Characterisation of Drug Delivery in a Pressurised Metered-dose Inhaler

Research output: Contribution to conferenceOtherpeer-review


Poster presentation: The anticipated phasing out of hydrofluoroalkane (HFA) propellants in pressurised metered-dose inhalers (pMDI) is motivated by the need for a more sustainable solution with a smaller equivalent carbon (CO2e) footprint. In the UK, inhalers are estimated to contribute to 3.9% of the total carbon footprint of the National Health Service; estimates range from 17 to 439 kg CO2e per patient depending upon drug type [1, 2]. The search for low Global Warming Potential (GWP) ‘green’ alternatives (at a lower cost) is principally governed by the requirement for an efficient and reliable method of drug administration, suitable for a wide range of patients with asthma and chronic obstructive pulmonary disease (COPD). The efficacy of drug delivery is dependent upon the particle size distribution and the flow required to disperse and augment the transport of the drug to the required locations in the lungs. These processes are influenced by the formulation (drug and excipients), drug and propellant mixture properties, the mechanical design of the device and the method of flow generation and particle delivery, as well as patient practice and perception. Fundamental knowledge of the particle size distribution of the dispersed phase following flash atomisation of the carrier phase is critical in controlling the prescribed dose, which can be as low as 10-15% in practice. Computational Fluid Dynamics (CFD) modelling techniques are routinely used in the design phase of new devices to study the efficacy in drug delivery [3], where generally particle size is determined from mean data collected in-vitro from staged Impactor devices. In the present work in progress, experimental data required for model validation were collected directly within the spray plume atomised in a commercially available Ventolin inhaler with propellent, HFA134a. A repeatable spray event was initiated using a piston plunger and programable linear actuator. Observations of the characteristics of the evolution of the evaporating spray plume, larger droplets and ligament structures were recorded using high-speed microscopic imaging with LED backlit illumination (with minimum resolution of 4.6 μm/pixel, field of view of 2.23 × 5.95 mm2 and frame rates greater than 5 kHz). Phase Doppler Anemometry was used to measure the particle size and axial and radial velocity distributions at a series of grid points in the jet at the nozzle exit (modified inhaler) and further from the nozzle, at a distance representative of the start of the mouth-throat (MT) region. For comparison, the particle size distribution was evaluated using a 6-stage, pharmaceutical Cascade Impactor. The complementary experimental results relating to the atomisation and particle generation processes were used to develop statistical distributions for particle size and velocities, with a view to providing data for the optimisation of modelling approaches that inform future inhaler designs and drug formulations.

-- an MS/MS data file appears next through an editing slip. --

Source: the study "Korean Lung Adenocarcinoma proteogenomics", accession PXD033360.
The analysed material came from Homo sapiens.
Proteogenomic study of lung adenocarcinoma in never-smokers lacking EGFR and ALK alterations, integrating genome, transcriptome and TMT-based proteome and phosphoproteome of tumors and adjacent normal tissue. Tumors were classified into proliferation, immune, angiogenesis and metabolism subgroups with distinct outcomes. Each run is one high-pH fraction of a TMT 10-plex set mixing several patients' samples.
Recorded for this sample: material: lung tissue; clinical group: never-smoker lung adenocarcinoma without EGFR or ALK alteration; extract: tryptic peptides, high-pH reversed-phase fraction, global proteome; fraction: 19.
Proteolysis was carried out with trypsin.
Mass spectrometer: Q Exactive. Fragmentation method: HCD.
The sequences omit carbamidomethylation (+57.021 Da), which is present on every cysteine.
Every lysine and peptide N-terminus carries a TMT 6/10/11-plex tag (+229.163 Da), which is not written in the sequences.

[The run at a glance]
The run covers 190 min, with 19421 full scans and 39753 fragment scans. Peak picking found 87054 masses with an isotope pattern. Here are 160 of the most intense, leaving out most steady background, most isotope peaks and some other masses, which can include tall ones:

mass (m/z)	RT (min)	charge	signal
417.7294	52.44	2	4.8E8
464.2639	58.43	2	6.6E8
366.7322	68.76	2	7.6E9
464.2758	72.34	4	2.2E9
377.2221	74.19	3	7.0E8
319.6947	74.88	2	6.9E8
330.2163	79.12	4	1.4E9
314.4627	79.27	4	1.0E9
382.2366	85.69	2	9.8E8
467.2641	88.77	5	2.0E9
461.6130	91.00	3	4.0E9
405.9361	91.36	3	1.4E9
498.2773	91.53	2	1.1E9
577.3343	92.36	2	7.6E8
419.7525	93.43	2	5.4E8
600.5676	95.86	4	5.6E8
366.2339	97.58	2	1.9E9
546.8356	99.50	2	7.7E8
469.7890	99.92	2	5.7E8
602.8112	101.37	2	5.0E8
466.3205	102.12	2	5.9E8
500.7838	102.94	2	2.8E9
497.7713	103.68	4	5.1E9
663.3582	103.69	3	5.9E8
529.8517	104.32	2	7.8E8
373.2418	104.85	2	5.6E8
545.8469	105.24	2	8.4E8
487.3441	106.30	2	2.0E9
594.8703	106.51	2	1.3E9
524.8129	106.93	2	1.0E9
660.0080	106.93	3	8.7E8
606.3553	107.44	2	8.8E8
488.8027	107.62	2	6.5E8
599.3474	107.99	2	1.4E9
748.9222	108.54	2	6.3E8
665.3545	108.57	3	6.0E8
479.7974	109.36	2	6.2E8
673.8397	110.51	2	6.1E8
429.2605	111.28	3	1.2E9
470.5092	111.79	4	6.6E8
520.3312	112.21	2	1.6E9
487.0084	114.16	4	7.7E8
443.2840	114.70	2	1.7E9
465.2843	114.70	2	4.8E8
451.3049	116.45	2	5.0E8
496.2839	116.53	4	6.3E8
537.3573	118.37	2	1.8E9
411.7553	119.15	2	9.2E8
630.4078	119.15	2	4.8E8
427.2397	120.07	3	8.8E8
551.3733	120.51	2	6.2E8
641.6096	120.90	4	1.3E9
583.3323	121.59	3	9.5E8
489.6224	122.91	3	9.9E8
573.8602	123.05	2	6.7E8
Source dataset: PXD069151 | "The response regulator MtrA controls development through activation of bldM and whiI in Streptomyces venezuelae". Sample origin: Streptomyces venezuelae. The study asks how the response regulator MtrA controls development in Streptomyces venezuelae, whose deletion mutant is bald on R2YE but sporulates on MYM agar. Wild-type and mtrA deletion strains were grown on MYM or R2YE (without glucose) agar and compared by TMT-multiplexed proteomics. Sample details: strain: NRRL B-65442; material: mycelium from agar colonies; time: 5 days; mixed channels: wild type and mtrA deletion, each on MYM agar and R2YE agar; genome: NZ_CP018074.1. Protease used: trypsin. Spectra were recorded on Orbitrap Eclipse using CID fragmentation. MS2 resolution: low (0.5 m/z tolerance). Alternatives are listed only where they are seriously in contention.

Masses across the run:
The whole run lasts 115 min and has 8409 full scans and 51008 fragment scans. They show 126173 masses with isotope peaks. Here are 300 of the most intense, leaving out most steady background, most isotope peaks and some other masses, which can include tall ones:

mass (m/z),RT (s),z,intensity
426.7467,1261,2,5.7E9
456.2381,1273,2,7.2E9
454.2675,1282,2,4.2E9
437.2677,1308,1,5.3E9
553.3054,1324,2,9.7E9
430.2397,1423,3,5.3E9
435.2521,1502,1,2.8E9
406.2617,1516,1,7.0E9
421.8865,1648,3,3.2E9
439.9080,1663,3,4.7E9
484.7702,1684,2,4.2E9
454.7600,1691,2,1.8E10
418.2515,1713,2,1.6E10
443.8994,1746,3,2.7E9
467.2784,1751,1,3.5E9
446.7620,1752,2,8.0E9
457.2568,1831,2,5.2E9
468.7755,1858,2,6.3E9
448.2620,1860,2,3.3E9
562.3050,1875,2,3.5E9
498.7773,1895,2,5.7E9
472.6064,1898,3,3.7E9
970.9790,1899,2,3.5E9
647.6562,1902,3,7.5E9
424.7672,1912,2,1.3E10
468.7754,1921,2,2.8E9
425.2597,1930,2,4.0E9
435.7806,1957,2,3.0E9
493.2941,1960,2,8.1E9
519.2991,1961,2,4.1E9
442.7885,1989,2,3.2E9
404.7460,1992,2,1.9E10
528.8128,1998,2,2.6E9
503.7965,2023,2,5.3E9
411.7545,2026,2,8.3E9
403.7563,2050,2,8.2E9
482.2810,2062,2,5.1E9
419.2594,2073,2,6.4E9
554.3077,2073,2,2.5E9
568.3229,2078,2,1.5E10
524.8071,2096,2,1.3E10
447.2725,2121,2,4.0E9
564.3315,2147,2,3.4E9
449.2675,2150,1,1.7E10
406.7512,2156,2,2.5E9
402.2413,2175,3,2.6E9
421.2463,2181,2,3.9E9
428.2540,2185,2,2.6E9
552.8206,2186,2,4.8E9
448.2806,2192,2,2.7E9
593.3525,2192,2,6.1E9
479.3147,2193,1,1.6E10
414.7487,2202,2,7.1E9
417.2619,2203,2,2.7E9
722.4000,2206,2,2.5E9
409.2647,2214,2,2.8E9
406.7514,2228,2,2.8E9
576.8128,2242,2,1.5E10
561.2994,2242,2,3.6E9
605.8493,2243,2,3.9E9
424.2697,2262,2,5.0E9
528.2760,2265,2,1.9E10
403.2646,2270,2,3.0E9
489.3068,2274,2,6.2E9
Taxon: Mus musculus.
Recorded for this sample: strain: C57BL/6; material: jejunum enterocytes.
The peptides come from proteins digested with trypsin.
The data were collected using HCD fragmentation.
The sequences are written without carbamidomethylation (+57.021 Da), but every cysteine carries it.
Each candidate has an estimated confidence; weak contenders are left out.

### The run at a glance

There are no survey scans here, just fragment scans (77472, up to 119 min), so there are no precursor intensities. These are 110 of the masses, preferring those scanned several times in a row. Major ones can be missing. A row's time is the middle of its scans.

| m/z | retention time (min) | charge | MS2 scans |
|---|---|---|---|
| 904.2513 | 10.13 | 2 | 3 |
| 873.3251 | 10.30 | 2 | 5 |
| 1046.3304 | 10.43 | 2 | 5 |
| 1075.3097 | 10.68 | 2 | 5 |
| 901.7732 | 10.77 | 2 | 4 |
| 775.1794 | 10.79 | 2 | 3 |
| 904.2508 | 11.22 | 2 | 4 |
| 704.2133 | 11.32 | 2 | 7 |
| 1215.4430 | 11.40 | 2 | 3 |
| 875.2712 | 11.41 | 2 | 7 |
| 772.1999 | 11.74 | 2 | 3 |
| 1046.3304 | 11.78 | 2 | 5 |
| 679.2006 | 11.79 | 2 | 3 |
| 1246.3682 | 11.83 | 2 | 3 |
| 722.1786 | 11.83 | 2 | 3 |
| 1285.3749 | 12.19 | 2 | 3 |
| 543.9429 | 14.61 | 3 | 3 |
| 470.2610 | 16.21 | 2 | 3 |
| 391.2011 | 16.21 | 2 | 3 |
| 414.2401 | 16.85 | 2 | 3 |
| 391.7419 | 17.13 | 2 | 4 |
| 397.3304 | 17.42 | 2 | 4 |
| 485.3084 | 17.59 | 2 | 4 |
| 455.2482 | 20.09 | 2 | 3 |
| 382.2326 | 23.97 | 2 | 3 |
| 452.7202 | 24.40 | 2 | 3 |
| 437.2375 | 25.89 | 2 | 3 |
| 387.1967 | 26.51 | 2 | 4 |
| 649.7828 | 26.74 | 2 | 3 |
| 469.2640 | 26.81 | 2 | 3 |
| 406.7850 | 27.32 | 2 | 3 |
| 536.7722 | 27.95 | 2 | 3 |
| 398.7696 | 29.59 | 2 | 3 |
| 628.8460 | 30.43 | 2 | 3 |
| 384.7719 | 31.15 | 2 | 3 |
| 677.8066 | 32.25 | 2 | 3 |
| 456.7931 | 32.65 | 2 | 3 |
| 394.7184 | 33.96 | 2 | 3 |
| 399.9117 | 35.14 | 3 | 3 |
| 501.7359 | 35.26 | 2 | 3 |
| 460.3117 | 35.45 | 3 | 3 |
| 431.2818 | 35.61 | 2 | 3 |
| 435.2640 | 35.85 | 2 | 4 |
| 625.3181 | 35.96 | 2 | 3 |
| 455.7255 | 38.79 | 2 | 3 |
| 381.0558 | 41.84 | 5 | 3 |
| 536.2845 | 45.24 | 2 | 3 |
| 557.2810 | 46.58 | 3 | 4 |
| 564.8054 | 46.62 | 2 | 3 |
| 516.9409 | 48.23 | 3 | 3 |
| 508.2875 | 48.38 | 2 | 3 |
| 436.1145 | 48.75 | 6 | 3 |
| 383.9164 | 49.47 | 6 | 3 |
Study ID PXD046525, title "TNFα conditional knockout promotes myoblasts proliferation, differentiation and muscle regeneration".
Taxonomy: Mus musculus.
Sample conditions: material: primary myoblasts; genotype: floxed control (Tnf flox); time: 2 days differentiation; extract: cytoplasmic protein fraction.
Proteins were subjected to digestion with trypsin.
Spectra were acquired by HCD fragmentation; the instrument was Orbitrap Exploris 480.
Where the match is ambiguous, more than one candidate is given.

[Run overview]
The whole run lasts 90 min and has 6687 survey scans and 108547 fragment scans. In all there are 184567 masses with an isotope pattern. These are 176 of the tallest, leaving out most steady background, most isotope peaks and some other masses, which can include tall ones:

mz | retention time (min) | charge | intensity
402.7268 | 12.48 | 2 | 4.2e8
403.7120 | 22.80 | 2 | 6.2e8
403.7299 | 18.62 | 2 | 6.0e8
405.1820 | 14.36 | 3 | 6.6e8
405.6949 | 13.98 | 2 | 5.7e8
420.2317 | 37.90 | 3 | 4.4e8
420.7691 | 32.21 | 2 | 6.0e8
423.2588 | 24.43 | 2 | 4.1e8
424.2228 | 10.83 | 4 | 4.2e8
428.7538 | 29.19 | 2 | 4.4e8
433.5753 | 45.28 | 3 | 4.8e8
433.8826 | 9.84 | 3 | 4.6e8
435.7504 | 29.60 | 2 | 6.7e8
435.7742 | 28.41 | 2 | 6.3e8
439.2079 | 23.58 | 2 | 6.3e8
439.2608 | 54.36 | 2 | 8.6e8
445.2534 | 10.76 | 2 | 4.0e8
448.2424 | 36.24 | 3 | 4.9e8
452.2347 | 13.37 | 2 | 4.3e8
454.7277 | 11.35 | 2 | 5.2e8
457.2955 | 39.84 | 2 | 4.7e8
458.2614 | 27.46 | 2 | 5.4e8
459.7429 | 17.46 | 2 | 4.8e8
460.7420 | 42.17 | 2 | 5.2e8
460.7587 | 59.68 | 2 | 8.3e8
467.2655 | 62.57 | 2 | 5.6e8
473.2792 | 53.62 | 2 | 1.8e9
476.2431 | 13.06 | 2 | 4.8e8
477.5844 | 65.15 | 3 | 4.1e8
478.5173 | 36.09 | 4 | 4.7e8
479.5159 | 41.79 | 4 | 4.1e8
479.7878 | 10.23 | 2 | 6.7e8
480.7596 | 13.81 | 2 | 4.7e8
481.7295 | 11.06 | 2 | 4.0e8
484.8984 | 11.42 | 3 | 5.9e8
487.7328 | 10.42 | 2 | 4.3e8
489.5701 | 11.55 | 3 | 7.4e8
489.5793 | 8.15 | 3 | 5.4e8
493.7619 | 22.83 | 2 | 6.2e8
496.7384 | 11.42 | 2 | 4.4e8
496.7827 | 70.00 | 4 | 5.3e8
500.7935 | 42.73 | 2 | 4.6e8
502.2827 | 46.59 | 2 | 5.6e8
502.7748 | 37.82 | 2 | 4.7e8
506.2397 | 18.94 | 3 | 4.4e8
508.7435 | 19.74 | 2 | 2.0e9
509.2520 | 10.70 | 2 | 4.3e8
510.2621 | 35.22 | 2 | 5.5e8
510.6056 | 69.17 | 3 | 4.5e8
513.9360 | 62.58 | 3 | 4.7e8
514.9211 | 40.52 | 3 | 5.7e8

Original languageEnglish
Number of pages1
Publication statusPublished - 4 Sept 2023
EventEuropean Conference on Liquid Atomization & Spray Systems - The Università di Napoli Federico II, Napoli, Italy
Duration: 4 Sept 20237 Sept 2023
Conference number: 32


ConferenceEuropean Conference on Liquid Atomization & Spray Systems
Abbreviated titleILASS - Europe 2023
Internet address

Bibliographical note

Awarded ILASS Best Poster Presentation Award 2023


  • Dry powder drug delivery
  • metered dose inhaler
  • mPDI
  • cascade impactor
  • particle size distribution
  • flash atomisation
  • phase Doppler anemometry
  • optical diagnostics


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